UniCredit Stock Halted After Plunge As Fresh Wave Of Italian Fears Emerges
Another day, another implosion in Italy, this time focusing on core bank UniCredit, which earlier dropped by 6.5% resulting in a stock halt, only to reopen just modestly higher. There was no immediate catalyst, just more of the same: rumors that FinMin Tremonti is resigning, especially following the arrest of Marco Milanese which indicates the fallout is imminent (see below), rumors that Italian banks are failing stress tests, rumors that Italy has the most exposure to Greece, and other generalized fears which today coalesced around the bank that was the most active today on the European version of Sigma X.In other news, 2 Year government spreads are once again surging as GDP-weighted EU sovereign risk is at fresh all time highs (probably to make company to the Dow Jones Transportation index).
UniCredit stock plunging:
Most active Goldman's European dark pool:
2 Year spread moves this week:
And from Reuters on the Milanese affair, explaining why Tremonti is about to go, pushing the Italy domino over:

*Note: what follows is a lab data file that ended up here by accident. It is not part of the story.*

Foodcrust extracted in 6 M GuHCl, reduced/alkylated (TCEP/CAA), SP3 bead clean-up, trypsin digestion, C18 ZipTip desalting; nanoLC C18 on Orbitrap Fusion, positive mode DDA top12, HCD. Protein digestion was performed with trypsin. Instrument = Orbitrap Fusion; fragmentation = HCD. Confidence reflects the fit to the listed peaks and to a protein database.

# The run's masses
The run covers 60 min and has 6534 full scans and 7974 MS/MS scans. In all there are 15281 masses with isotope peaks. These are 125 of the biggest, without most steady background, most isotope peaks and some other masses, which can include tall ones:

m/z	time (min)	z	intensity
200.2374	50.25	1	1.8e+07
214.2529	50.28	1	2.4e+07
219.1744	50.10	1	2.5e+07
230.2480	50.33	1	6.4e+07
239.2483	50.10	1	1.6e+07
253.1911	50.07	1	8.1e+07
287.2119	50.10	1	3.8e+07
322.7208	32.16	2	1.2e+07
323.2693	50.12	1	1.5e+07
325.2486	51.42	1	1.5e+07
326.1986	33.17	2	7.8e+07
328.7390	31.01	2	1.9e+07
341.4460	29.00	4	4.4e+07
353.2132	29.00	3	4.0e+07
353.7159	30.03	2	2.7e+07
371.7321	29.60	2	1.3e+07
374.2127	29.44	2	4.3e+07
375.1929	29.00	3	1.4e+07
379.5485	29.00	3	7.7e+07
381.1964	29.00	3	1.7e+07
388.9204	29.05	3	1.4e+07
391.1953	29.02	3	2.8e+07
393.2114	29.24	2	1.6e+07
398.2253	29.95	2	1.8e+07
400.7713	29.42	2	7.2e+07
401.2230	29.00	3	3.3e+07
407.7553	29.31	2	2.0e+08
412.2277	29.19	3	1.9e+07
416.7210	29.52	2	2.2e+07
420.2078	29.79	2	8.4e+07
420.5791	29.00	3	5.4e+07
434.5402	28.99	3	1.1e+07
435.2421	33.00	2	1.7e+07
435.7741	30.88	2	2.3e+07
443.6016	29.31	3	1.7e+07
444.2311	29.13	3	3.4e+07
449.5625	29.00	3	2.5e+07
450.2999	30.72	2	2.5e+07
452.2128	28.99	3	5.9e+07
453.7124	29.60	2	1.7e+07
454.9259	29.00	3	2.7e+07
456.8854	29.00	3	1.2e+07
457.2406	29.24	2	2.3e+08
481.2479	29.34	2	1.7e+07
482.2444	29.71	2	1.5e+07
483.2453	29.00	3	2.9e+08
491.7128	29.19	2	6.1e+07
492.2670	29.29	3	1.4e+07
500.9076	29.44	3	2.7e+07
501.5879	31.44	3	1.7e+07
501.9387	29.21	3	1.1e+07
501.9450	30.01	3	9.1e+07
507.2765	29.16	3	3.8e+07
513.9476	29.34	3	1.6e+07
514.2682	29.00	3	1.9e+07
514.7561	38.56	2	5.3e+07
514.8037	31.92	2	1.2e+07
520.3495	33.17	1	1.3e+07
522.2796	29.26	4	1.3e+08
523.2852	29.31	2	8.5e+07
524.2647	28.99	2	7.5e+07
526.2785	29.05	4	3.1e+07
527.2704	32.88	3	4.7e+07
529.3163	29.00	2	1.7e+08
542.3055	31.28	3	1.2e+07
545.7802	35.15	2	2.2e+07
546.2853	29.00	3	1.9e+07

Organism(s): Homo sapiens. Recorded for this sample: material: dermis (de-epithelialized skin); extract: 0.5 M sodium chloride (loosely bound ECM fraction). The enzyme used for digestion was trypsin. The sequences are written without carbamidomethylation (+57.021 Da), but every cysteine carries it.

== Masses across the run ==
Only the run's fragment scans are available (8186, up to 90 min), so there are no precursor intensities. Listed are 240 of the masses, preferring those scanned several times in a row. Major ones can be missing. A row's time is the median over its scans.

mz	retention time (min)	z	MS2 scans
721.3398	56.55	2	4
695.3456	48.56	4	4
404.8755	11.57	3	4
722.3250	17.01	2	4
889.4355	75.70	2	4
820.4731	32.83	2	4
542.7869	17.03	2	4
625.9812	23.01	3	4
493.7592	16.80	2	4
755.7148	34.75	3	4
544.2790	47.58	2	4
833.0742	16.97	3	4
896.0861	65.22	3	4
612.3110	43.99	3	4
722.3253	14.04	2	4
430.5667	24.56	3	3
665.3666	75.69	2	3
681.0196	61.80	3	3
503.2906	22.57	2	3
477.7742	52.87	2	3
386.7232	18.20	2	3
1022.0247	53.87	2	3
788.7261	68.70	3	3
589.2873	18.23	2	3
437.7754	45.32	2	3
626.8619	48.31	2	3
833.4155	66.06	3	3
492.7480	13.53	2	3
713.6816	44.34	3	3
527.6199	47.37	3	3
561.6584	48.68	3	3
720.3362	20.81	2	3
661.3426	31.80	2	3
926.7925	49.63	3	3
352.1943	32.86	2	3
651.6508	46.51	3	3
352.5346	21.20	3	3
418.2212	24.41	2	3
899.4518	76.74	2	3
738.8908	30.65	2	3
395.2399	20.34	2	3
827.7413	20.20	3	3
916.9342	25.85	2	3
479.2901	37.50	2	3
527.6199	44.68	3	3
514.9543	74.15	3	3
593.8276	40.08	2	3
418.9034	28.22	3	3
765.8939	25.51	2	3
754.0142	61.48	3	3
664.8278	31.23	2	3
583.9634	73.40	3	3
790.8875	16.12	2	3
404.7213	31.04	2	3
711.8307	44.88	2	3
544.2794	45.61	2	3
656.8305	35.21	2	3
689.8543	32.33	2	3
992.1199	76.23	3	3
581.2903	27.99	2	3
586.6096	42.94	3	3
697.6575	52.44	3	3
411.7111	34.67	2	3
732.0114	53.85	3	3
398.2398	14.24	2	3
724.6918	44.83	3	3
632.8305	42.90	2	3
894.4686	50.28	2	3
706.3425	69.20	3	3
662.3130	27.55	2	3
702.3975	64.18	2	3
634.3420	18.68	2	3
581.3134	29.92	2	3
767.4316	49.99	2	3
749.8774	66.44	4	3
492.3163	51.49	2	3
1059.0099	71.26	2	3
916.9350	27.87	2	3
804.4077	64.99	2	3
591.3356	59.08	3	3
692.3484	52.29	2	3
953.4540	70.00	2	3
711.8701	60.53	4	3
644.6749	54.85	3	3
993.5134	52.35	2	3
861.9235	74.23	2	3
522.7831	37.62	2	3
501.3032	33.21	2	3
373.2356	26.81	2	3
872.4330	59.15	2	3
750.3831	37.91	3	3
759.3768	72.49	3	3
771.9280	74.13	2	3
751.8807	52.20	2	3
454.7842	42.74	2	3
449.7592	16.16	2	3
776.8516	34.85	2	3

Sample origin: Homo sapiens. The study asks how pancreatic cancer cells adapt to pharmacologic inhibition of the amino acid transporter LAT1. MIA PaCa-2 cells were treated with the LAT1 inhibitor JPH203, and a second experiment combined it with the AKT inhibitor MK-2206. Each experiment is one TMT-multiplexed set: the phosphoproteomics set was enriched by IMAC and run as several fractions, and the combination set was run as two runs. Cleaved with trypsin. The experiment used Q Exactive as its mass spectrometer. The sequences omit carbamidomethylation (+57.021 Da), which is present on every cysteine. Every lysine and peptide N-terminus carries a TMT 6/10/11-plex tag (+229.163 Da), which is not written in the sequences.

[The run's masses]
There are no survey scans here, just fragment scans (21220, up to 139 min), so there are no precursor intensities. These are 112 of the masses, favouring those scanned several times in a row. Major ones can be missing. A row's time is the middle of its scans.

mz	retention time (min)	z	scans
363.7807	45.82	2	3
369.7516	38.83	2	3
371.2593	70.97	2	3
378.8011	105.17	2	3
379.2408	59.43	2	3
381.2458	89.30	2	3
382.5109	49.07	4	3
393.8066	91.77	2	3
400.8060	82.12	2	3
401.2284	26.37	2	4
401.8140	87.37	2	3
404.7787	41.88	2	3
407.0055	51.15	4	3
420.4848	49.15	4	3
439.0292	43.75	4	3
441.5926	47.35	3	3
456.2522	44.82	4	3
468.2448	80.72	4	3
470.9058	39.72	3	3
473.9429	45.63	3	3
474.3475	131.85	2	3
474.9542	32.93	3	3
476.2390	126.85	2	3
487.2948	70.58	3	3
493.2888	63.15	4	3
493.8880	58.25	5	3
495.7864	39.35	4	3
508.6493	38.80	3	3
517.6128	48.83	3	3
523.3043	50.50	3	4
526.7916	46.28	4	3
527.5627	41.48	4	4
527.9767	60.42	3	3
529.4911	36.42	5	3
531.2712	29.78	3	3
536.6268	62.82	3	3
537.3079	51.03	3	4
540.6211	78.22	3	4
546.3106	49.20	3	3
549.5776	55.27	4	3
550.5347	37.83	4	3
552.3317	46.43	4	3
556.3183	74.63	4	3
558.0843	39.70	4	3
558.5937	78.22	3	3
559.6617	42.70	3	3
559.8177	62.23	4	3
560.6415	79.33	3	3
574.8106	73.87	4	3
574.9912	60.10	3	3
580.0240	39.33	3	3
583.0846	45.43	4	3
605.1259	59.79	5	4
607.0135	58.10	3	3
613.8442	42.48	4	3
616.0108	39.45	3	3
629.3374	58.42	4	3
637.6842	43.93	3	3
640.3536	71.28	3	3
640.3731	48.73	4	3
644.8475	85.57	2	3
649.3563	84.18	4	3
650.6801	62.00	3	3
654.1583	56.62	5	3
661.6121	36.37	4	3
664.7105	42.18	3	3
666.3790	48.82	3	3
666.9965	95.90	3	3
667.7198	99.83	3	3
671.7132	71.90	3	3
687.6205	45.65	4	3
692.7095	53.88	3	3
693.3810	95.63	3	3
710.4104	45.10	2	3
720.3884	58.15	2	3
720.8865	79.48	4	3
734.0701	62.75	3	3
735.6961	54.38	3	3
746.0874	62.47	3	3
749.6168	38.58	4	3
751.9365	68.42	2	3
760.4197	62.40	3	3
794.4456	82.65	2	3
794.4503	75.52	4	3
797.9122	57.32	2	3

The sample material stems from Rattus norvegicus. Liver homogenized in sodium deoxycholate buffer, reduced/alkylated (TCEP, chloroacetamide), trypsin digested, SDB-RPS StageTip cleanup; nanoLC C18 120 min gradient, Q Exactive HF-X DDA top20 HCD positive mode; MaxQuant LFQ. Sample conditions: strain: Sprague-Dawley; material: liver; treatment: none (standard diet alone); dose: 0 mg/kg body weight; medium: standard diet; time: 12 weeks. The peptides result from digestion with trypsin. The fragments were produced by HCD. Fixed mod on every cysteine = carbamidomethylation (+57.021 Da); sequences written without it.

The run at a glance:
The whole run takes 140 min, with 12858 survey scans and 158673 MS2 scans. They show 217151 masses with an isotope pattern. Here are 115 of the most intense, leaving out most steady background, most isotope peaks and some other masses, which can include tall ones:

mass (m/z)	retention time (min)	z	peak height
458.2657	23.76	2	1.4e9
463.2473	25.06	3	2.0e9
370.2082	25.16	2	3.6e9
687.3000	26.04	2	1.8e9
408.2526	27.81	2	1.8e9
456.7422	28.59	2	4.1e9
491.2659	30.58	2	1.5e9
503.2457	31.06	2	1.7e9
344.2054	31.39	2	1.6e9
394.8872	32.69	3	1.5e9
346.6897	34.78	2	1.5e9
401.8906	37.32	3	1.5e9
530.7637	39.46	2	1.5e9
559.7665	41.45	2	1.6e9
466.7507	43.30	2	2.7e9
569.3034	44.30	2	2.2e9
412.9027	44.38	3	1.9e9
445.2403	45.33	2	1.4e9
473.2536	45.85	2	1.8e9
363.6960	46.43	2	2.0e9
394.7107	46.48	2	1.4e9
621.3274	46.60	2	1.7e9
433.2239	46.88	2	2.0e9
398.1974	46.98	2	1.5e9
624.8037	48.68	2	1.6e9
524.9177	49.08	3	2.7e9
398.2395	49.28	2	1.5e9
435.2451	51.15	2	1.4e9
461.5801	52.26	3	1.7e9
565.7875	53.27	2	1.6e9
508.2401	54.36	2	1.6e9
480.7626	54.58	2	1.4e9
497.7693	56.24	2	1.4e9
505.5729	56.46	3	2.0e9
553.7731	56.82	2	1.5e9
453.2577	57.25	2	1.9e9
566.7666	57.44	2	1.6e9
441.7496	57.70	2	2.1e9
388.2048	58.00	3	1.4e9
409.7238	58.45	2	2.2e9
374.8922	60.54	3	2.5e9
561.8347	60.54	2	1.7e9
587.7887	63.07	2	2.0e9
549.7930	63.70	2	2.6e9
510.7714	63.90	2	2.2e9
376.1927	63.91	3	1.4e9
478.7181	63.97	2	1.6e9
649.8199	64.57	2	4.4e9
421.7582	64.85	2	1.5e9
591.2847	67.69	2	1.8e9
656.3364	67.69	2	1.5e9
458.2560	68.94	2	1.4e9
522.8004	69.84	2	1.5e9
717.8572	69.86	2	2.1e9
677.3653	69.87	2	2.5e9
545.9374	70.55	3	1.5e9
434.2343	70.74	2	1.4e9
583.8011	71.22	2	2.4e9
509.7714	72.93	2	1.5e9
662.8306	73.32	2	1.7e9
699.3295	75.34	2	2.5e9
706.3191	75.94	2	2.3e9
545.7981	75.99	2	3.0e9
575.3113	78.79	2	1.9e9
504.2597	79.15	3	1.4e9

Italian Prime Minister Silvio Berlusconi declared on Friday he would not run again when his term expires in 2013, as fresh squabbling hit his government and his economy minister was drawn into a corruption investigation.
In an interview with the daily La Repubblica, Berlusconi repeated remarks that he has made on a number of occasions in recent months, saying that he would not run again and nominating Justice Minister Angelino Alfano as his preferred successor.
He also made disparaging comments about Economy Minister Giulio Tremonti, whose position has been weakened by disputes with other ministers and who came under pressure on Friday after the arrest of one of his closest associates.
"If I could, I would give it up now," Berlusconi was quoted as saying by the newspaper, one of his fiercest media critics. "I am not resigning ... but one could want to."
The problems facing Tremonti, widely credited with shielding Italy from the crisis through his rigid insistence on deficit-cutting measures, grew after Naples prosecutors filed a request for the arrest of his former adviser Marco Milanese on corruption charges.
Tremonti, who until Thursday night used to stay in a house belonging to Milanese for part of each week when he was working in Rome, issued a statement saying he had moved out after magistrates raised the graft allegations.
The fresh troubles for the government came as pressure on Italy, one of the world's most heavily-indebted countries, mounted on financial markets already on high alert over the escalating euro debt crisis.
The premium investors demand to buy Italian debt rather than benchmark German bonds widened to its largest since the introduction of the euro more than a decade ago.